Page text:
NSF's mission is to advance the progress of science, a mission accomplished by funding proposals for research and education made by scientists, engineers, and educators from across the country.
Some of the landscape underlying the massive Greenland ice sheet may have been undisturbed for almost 3 million years, ever since the island became completely ice-covered, according to researchers funded by the National Science Foundation (NSF).
Basing their discovery on an analysis of the chemical composition of silts recovered from the bottom of an ice core more than 3,000 meters long, the researchers argue that the find suggests "pre-glacial landscapes can remain preserved for long periods under continental ice sheets."
In the time since the ice sheet formed "the soil has been preserved and only slowly eroded, implying that an ancient landscape underlies 3,000 meters of ice at Summit, Greenland," they conclude.
They add that "these new data are most consistent with [the concept of] a continuous cover of Summit… by ice … with at most brief exposure and minimal surface erosion during the warmest or longest interglacial periods."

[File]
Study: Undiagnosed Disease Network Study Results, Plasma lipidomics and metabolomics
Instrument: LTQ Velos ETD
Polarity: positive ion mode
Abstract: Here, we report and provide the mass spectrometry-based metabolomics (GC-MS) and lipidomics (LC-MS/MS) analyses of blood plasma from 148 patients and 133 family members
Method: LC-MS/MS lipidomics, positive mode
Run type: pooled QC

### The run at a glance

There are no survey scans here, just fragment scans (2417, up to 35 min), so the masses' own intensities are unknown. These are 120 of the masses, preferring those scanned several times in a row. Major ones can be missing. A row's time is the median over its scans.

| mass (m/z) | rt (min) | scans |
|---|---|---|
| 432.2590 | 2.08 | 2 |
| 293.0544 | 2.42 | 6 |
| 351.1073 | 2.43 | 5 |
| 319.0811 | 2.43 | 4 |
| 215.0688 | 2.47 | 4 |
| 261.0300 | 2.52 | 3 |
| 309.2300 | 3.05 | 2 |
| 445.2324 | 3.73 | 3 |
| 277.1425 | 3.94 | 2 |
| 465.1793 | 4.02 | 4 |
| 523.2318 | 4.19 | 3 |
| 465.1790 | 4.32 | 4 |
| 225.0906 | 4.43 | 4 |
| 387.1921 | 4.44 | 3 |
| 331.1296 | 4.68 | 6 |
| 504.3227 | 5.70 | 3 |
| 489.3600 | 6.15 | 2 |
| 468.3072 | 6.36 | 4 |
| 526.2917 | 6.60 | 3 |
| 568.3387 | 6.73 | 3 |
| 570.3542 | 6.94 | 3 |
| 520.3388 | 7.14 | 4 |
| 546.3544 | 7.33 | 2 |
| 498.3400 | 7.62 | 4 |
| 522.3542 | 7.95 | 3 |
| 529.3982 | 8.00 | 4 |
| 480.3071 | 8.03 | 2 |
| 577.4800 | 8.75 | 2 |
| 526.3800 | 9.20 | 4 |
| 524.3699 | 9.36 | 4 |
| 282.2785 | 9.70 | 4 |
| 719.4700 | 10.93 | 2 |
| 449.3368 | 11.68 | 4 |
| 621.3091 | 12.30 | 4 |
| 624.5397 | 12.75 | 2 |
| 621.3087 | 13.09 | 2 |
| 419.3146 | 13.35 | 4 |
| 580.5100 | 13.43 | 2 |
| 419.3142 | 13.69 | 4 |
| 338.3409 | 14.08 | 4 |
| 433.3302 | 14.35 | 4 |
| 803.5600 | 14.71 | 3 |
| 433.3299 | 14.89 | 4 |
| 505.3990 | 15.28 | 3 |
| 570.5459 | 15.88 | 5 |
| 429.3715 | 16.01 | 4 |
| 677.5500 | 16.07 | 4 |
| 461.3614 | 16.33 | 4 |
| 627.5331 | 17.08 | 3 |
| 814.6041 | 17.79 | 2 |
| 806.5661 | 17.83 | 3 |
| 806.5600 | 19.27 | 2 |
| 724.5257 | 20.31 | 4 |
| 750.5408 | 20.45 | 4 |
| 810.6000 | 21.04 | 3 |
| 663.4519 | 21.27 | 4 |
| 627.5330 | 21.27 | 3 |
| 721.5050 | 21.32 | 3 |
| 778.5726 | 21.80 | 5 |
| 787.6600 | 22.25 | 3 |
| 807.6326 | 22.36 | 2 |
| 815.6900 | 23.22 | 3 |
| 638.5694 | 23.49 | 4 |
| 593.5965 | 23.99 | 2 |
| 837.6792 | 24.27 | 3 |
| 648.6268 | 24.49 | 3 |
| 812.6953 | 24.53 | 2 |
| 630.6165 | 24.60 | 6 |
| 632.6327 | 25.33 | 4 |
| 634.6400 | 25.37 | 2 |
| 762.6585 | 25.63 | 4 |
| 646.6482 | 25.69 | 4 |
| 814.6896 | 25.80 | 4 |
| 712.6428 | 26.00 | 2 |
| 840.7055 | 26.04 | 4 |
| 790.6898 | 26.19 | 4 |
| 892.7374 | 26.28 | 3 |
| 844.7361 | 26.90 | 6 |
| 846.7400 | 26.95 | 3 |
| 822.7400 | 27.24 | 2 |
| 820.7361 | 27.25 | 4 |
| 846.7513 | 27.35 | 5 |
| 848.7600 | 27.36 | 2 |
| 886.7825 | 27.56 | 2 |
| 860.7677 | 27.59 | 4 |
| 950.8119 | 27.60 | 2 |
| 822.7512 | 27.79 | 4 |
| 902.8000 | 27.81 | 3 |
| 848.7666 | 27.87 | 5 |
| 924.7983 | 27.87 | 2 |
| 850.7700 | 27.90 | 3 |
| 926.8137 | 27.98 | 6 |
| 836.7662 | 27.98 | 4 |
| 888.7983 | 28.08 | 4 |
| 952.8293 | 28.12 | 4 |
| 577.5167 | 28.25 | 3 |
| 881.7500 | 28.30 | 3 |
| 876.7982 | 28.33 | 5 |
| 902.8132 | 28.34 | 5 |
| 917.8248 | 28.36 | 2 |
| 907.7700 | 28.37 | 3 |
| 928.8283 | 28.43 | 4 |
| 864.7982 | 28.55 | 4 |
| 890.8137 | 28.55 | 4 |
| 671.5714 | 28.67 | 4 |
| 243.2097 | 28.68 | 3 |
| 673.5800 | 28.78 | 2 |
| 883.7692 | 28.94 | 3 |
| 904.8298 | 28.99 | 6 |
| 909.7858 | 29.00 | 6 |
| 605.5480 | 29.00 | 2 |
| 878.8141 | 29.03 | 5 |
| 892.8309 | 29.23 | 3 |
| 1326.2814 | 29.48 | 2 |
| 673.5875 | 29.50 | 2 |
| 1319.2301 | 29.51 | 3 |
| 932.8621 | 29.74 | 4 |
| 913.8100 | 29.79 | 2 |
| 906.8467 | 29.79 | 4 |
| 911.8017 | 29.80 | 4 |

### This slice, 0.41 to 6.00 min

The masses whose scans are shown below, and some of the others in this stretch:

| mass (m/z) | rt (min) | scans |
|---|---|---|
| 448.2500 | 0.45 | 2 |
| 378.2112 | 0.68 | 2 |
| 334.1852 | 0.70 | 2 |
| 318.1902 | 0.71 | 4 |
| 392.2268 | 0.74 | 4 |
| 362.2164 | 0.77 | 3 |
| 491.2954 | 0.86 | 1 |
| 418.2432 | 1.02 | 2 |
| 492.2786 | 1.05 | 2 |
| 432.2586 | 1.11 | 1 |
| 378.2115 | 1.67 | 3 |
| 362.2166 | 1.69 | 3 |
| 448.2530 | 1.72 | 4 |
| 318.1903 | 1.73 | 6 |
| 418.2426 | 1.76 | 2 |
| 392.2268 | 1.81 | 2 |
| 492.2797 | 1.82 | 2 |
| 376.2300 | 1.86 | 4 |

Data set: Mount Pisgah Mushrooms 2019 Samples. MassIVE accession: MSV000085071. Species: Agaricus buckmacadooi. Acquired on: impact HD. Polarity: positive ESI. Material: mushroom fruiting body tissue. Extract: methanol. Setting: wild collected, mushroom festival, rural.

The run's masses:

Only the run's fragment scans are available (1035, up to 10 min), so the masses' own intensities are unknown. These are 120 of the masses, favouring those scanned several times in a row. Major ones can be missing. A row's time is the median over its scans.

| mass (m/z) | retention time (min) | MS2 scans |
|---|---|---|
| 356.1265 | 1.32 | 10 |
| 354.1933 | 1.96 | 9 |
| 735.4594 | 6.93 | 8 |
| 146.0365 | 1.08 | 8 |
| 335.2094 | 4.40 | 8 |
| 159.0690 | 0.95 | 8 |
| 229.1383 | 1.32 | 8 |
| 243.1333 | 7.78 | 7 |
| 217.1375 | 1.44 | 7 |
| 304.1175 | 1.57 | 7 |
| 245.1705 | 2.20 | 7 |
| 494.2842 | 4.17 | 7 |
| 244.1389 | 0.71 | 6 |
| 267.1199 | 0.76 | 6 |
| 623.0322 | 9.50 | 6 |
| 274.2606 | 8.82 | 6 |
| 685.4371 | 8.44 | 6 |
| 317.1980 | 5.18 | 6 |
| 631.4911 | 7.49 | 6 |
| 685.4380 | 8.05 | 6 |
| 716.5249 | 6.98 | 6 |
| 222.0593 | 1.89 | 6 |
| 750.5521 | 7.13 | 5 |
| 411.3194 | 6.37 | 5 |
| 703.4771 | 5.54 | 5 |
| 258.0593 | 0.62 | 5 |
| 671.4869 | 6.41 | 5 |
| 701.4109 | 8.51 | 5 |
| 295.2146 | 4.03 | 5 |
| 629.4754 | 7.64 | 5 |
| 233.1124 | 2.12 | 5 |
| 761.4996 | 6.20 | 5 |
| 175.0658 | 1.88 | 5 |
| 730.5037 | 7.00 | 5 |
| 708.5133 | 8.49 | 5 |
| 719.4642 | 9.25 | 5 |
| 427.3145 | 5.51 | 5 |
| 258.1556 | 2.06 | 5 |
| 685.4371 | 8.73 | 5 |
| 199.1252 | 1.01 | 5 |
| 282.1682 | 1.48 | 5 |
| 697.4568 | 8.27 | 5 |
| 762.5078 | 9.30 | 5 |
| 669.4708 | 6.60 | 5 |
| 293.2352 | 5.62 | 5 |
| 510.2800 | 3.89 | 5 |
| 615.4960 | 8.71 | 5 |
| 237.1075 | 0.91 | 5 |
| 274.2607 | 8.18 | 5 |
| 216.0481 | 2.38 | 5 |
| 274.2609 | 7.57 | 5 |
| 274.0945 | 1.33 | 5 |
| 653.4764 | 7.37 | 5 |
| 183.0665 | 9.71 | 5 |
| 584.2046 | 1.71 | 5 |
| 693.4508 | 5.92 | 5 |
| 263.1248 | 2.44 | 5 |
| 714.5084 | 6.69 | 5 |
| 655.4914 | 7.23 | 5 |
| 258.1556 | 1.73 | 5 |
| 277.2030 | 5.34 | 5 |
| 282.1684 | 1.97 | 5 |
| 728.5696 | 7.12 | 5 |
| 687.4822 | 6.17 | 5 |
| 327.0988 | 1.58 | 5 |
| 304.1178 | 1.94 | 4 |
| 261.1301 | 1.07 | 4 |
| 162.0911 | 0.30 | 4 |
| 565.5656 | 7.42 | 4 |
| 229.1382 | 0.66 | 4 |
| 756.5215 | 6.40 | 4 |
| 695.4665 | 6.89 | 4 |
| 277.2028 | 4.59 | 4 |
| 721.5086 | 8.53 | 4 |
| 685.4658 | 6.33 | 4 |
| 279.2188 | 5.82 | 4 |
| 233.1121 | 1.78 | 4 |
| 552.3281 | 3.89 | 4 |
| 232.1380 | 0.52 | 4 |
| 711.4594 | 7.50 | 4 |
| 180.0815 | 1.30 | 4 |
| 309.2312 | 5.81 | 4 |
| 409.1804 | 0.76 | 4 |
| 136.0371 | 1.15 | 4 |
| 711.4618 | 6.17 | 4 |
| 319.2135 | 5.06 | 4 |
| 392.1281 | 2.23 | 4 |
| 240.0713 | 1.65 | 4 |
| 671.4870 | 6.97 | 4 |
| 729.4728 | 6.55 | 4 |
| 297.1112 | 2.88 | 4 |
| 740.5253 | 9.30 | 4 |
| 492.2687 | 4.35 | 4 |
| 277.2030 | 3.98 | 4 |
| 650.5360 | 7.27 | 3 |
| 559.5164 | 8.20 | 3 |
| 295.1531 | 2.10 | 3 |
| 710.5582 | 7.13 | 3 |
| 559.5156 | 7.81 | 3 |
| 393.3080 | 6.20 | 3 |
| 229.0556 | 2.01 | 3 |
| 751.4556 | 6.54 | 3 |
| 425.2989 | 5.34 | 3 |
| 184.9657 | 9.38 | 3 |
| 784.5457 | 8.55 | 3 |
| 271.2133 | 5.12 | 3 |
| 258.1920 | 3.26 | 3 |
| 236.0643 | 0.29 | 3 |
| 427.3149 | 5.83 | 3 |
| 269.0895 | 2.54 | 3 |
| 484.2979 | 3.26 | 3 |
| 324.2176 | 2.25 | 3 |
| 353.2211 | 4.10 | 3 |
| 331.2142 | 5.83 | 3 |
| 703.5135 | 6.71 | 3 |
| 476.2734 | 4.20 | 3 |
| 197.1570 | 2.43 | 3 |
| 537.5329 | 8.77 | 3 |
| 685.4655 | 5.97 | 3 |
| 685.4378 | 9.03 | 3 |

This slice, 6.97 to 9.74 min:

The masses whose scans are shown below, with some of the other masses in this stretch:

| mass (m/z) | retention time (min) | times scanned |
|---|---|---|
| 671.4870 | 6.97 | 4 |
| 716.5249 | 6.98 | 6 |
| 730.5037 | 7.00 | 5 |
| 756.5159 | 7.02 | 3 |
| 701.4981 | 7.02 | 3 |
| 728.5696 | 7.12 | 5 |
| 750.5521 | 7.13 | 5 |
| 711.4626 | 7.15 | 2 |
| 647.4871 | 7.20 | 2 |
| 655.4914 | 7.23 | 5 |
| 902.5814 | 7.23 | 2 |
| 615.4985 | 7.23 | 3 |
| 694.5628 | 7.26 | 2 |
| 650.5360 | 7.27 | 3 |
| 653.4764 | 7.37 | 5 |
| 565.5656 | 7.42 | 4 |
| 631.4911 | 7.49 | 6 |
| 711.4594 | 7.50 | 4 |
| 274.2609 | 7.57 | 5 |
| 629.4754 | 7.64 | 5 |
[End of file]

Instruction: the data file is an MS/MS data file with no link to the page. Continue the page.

They also note that fossils found in northern Greenland indicated there was a green and forested landscape prior to the time that the ice sheet began to form. The new discovery indicates that even during the warmest periods since the ice sheet formed, the center of Greenland remained stable, allowing the landscape to be locked away, unmodified, under ice through millions of years of cyclical warming and cooling.
"Rather than scraping and sculpting the landscape, the ice sheet has been frozen to the ground, like a giant freezer that's preserved an antique landscape", said Paul R. Bierman, of the Department of Geology and Rubenstein School of the Environment and Natural Resources at the University of Vermont and lead author of the paper.